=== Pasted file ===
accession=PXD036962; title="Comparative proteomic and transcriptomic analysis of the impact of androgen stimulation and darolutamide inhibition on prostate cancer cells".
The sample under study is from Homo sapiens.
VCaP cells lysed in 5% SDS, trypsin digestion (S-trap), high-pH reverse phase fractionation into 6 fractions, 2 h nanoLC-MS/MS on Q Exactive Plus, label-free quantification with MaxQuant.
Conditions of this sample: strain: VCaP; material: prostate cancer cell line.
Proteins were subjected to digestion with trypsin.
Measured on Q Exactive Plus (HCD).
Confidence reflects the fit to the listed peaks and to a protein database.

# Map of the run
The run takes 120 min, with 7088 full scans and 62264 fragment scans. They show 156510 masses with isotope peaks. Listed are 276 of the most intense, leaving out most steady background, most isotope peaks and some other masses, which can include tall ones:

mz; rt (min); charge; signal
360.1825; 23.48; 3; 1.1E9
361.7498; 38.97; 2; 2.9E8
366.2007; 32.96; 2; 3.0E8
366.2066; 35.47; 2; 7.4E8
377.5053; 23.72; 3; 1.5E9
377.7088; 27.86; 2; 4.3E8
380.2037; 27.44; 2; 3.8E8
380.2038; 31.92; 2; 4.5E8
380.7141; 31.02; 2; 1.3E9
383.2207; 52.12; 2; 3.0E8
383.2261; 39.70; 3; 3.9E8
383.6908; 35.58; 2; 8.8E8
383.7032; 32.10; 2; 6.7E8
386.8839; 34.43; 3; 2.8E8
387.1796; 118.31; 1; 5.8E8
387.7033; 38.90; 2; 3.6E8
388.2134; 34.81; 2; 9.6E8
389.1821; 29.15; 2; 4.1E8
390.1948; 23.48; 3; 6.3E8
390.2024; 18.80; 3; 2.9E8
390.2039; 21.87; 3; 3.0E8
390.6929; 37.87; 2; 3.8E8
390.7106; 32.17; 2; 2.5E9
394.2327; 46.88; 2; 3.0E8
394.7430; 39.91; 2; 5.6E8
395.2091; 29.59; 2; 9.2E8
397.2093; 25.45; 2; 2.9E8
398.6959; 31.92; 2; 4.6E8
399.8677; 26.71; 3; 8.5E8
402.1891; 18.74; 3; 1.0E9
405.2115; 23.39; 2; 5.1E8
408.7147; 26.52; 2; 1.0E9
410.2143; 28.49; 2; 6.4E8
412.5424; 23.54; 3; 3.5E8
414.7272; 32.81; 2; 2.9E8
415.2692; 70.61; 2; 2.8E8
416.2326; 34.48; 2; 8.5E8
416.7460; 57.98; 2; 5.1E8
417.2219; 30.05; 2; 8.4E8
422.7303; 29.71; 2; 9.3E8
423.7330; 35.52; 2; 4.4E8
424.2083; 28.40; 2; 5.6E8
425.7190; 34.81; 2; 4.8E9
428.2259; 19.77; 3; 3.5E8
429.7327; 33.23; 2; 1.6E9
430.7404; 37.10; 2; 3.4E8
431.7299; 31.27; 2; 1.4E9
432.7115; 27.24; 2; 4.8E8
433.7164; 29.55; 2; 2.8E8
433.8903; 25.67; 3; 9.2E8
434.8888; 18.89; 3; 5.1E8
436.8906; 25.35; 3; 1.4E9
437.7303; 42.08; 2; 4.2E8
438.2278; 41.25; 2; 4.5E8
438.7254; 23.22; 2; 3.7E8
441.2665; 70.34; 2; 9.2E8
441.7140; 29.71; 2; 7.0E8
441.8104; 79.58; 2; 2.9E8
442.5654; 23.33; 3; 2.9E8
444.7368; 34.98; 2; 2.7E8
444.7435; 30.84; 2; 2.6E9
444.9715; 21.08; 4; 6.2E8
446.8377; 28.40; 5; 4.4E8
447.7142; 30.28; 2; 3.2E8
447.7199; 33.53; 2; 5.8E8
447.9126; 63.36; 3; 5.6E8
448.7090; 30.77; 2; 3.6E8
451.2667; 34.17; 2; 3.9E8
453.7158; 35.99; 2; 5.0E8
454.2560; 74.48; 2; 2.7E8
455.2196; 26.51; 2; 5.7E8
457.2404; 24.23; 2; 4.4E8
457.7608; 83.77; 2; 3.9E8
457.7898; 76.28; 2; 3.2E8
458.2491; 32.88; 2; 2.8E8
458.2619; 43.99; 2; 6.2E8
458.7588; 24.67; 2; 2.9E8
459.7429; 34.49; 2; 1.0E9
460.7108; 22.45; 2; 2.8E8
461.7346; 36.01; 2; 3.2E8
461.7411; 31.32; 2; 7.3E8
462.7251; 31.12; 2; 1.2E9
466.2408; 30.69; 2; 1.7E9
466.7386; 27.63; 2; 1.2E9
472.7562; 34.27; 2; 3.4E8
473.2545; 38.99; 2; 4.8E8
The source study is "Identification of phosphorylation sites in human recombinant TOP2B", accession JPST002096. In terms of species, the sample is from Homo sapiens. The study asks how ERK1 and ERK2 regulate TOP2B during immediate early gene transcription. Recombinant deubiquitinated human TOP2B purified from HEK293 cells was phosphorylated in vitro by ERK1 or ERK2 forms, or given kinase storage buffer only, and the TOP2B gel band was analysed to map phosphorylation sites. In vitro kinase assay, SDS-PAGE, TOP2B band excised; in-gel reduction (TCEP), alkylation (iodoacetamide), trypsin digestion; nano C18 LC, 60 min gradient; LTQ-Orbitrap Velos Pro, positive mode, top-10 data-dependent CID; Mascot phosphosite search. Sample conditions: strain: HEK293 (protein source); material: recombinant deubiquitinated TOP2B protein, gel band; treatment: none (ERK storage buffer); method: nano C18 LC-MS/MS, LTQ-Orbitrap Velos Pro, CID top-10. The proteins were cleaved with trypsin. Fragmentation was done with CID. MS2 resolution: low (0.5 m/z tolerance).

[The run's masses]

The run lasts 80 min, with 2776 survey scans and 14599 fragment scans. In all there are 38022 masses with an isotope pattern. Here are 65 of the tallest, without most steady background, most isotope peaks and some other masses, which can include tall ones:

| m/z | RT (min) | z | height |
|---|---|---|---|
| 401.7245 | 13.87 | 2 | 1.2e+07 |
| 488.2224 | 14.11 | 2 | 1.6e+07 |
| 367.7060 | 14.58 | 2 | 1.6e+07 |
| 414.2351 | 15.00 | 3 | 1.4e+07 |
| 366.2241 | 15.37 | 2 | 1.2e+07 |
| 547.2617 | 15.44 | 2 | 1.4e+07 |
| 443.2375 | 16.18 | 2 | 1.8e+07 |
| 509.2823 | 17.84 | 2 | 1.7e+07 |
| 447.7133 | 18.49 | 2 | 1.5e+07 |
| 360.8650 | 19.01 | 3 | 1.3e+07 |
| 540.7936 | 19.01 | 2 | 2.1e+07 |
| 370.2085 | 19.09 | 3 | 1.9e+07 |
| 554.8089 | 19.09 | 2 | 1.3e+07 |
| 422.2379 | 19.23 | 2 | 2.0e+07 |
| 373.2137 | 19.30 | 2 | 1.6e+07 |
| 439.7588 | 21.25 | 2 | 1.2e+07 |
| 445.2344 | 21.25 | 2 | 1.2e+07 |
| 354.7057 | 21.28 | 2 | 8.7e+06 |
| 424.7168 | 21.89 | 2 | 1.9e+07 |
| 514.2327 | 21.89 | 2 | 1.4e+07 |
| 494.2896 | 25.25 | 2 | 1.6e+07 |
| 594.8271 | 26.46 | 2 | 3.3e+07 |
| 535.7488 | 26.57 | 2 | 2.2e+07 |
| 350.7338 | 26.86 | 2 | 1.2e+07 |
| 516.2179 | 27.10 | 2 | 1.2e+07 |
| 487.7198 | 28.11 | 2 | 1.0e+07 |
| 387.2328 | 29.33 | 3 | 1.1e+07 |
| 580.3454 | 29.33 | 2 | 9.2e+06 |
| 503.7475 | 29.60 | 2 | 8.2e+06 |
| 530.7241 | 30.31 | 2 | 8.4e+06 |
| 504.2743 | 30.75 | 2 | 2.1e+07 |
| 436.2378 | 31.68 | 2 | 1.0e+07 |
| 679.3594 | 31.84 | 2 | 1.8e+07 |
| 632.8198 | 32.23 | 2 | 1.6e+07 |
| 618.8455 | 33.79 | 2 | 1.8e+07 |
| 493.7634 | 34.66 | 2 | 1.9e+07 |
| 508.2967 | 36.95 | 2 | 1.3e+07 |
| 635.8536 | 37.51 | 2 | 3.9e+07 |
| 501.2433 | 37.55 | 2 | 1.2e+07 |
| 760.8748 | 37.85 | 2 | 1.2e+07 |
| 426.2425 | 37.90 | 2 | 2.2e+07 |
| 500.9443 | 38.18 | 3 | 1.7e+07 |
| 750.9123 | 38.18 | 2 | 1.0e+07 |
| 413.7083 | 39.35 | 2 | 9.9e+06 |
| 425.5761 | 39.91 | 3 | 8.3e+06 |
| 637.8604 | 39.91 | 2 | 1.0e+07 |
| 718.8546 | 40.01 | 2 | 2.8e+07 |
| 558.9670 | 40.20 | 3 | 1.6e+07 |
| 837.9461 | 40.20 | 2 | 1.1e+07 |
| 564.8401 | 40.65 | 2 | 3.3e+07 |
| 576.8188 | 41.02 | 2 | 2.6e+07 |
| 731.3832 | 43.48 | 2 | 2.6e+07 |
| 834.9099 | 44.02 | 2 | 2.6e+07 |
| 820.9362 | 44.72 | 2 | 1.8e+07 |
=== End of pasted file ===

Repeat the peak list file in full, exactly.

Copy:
accession=PXD036962; title="Comparative proteomic and transcriptomic analysis of the impact of androgen stimulation and darolutamide inhibition on prostate cancer cells".
The sample under study is from Homo sapiens.
VCaP cells lysed in 5% SDS, trypsin digestion (S-trap), high-pH reverse phase fractionation into 6 fractions, 2 h nanoLC-MS/MS on Q Exactive Plus, label-free quantification with MaxQuant.
Conditions of this sample: strain: VCaP; material: prostate cancer cell line.
Proteins were subjected to digestion with trypsin.
Measured on Q Exactive Plus (HCD).
Confidence reflects the fit to the listed peaks and to a protein database.

# Map of the run
The run takes 120 min, with 7088 full scans and 62264 fragment scans. They show 156510 masses with isotope peaks. Listed are 276 of the most intense, leaving out most steady background, most isotope peaks and some other masses, which can include tall ones:

mz; rt (min); charge; signal
360.1825; 23.48; 3; 1.1E9
361.7498; 38.97; 2; 2.9E8
366.2007; 32.96; 2; 3.0E8
366.2066; 35.47; 2; 7.4E8
377.5053; 23.72; 3; 1.5E9
377.7088; 27.86; 2; 4.3E8
380.2037; 27.44; 2; 3.8E8
380.2038; 31.92; 2; 4.5E8
380.7141; 31.02; 2; 1.3E9
383.2207; 52.12; 2; 3.0E8
383.2261; 39.70; 3; 3.9E8
383.6908; 35.58; 2; 8.8E8
383.7032; 32.10; 2; 6.7E8
386.8839; 34.43; 3; 2.8E8
387.1796; 118.31; 1; 5.8E8
387.7033; 38.90; 2; 3.6E8
388.2134; 34.81; 2; 9.6E8
389.1821; 29.15; 2; 4.1E8
390.1948; 23.48; 3; 6.3E8
390.2024; 18.80; 3; 2.9E8
390.2039; 21.87; 3; 3.0E8
390.6929; 37.87; 2; 3.8E8
390.7106; 32.17; 2; 2.5E9
394.2327; 46.88; 2; 3.0E8
394.7430; 39.91; 2; 5.6E8
395.2091; 29.59; 2; 9.2E8
397.2093; 25.45; 2; 2.9E8
398.6959; 31.92; 2; 4.6E8
399.8677; 26.71; 3; 8.5E8
402.1891; 18.74; 3; 1.0E9
405.2115; 23.39; 2; 5.1E8
408.7147; 26.52; 2; 1.0E9
410.2143; 28.49; 2; 6.4E8
412.5424; 23.54; 3; 3.5E8
414.7272; 32.81; 2; 2.9E8
415.2692; 70.61; 2; 2.8E8
416.2326; 34.48; 2; 8.5E8
416.7460; 57.98; 2; 5.1E8
417.2219; 30.05; 2; 8.4E8
422.7303; 29.71; 2; 9.3E8
423.7330; 35.52; 2; 4.4E8
424.2083; 28.40; 2; 5.6E8
425.7190; 34.81; 2; 4.8E9
428.2259; 19.77; 3; 3.5E8
429.7327; 33.23; 2; 1.6E9
430.7404; 37.10; 2; 3.4E8
431.7299; 31.27; 2; 1.4E9
432.7115; 27.24; 2; 4.8E8
433.7164; 29.55; 2; 2.8E8
433.8903; 25.67; 3; 9.2E8
434.8888; 18.89; 3; 5.1E8
436.8906; 25.35; 3; 1.4E9
437.7303; 42.08; 2; 4.2E8
438.2278; 41.25; 2; 4.5E8
438.7254; 23.22; 2; 3.7E8
441.2665; 70.34; 2; 9.2E8
441.7140; 29.71; 2; 7.0E8
441.8104; 79.58; 2; 2.9E8
442.5654; 23.33; 3; 2.9E8
444.7368; 34.98; 2; 2.7E8
444.7435; 30.84; 2; 2.6E9
444.9715; 21.08; 4; 6.2E8
446.8377; 28.40; 5; 4.4E8
447.7142; 30.28; 2; 3.2E8
447.7199; 33.53; 2; 5.8E8
447.9126; 63.36; 3; 5.6E8
448.7090; 30.77; 2; 3.6E8
451.2667; 34.17; 2; 3.9E8
453.7158; 35.99; 2; 5.0E8
454.2560; 74.48; 2; 2.7E8
455.2196; 26.51; 2; 5.7E8
457.2404; 24.23; 2; 4.4E8
457.7608; 83.77; 2; 3.9E8
457.7898; 76.28; 2; 3.2E8
458.2491; 32.88; 2; 2.8E8
458.2619; 43.99; 2; 6.2E8
458.7588; 24.67; 2; 2.9E8
459.7429; 34.49; 2; 1.0E9
460.7108; 22.45; 2; 2.8E8
461.7346; 36.01; 2; 3.2E8
461.7411; 31.32; 2; 7.3E8
462.7251; 31.12; 2; 1.2E9
466.2408; 30.69; 2; 1.7E9
466.7386; 27.63; 2; 1.2E9
472.7562; 34.27; 2; 3.4E8
473.2545; 38.99; 2; 4.8E8
The source study is "Identification of phosphorylation sites in human recombinant TOP2B", accession JPST002096. In terms of species, the sample is from Homo sapiens. The study asks how ERK1 and ERK2 regulate TOP2B during immediate early gene transcription. Recombinant deubiquitinated human TOP2B purified from HEK293 cells was phosphorylated in vitro by ERK1 or ERK2 forms, or given kinase storage buffer only, and the TOP2B gel band was analysed to map phosphorylation sites. In vitro kinase assay, SDS-PAGE, TOP2B band excised; in-gel reduction (TCEP), alkylation (iodoacetamide), trypsin digestion; nano C18 LC, 60 min gradient; LTQ-Orbitrap Velos Pro, positive mode, top-10 data-dependent CID; Mascot phosphosite search. Sample conditions: strain: HEK293 (protein source); material: recombinant deubiquitinated TOP2B protein, gel band; treatment: none (ERK storage buffer); method: nano C18 LC-MS/MS, LTQ-Orbitrap Velos Pro, CID top-10. The proteins were cleaved with trypsin. Fragmentation was done with CID. MS2 resolution: low (0.5 m/z tolerance).

[The run's masses]

The run lasts 80 min, with 2776 survey scans and 14599 fragment scans. In all there are 38022 masses with an isotope pattern. Here are 65 of the tallest, without most steady background, most isotope peaks and some other masses, which can include tall ones:

| m/z | RT (min) | z | height |
|---|---|---|---|
| 401.7245 | 13.87 | 2 | 1.2e+07 |
| 488.2224 | 14.11 | 2 | 1.6e+07 |
| 367.7060 | 14.58 | 2 | 1.6e+07 |
| 414.2351 | 15.00 | 3 | 1.4e+07 |
| 366.2241 | 15.37 | 2 | 1.2e+07 |
| 547.2617 | 15.44 | 2 | 1.4e+07 |
| 443.2375 | 16.18 | 2 | 1.8e+07 |
| 509.2823 | 17.84 | 2 | 1.7e+07 |
| 447.7133 | 18.49 | 2 | 1.5e+07 |
| 360.8650 | 19.01 | 3 | 1.3e+07 |
| 540.7936 | 19.01 | 2 | 2.1e+07 |
| 370.2085 | 19.09 | 3 | 1.9e+07 |
| 554.8089 | 19.09 | 2 | 1.3e+07 |
| 422.2379 | 19.23 | 2 | 2.0e+07 |
| 373.2137 | 19.30 | 2 | 1.6e+07 |
| 439.7588 | 21.25 | 2 | 1.2e+07 |
| 445.2344 | 21.25 | 2 | 1.2e+07 |
| 354.7057 | 21.28 | 2 | 8.7e+06 |
| 424.7168 | 21.89 | 2 | 1.9e+07 |
| 514.2327 | 21.89 | 2 | 1.4e+07 |
| 494.2896 | 25.25 | 2 | 1.6e+07 |
| 594.8271 | 26.46 | 2 | 3.3e+07 |
| 535.7488 | 26.57 | 2 | 2.2e+07 |
| 350.7338 | 26.86 | 2 | 1.2e+07 |
| 516.2179 | 27.10 | 2 | 1.2e+07 |
| 487.7198 | 28.11 | 2 | 1.0e+07 |
| 387.2328 | 29.33 | 3 | 1.1e+07 |
| 580.3454 | 29.33 | 2 | 9.2e+06 |
| 503.7475 | 29.60 | 2 | 8.2e+06 |
| 530.7241 | 30.31 | 2 | 8.4e+06 |
| 504.2743 | 30.75 | 2 | 2.1e+07 |
| 436.2378 | 31.68 | 2 | 1.0e+07 |
| 679.3594 | 31.84 | 2 | 1.8e+07 |
| 632.8198 | 32.23 | 2 | 1.6e+07 |
| 618.8455 | 33.79 | 2 | 1.8e+07 |
| 493.7634 | 34.66 | 2 | 1.9e+07 |
| 508.2967 | 36.95 | 2 | 1.3e+07 |
| 635.8536 | 37.51 | 2 | 3.9e+07 |
| 501.2433 | 37.55 | 2 | 1.2e+07 |
| 760.8748 | 37.85 | 2 | 1.2e+07 |
| 426.2425 | 37.90 | 2 | 2.2e+07 |
| 500.9443 | 38.18 | 3 | 1.7e+07 |
| 750.9123 | 38.18 | 2 | 1.0e+07 |
| 413.7083 | 39.35 | 2 | 9.9e+06 |
| 425.5761 | 39.91 | 3 | 8.3e+06 |
| 637.8604 | 39.91 | 2 | 1.0e+07 |
| 718.8546 | 40.01 | 2 | 2.8e+07 |
| 558.9670 | 40.20 | 3 | 1.6e+07 |
| 837.9461 | 40.20 | 2 | 1.1e+07 |
| 564.8401 | 40.65 | 2 | 3.3e+07 |
| 576.8188 | 41.02 | 2 | 2.6e+07 |
| 731.3832 | 43.48 | 2 | 2.6e+07 |
| 834.9099 | 44.02 | 2 | 2.6e+07 |
| 820.9362 | 44.72 | 2 | 1.8e+07 |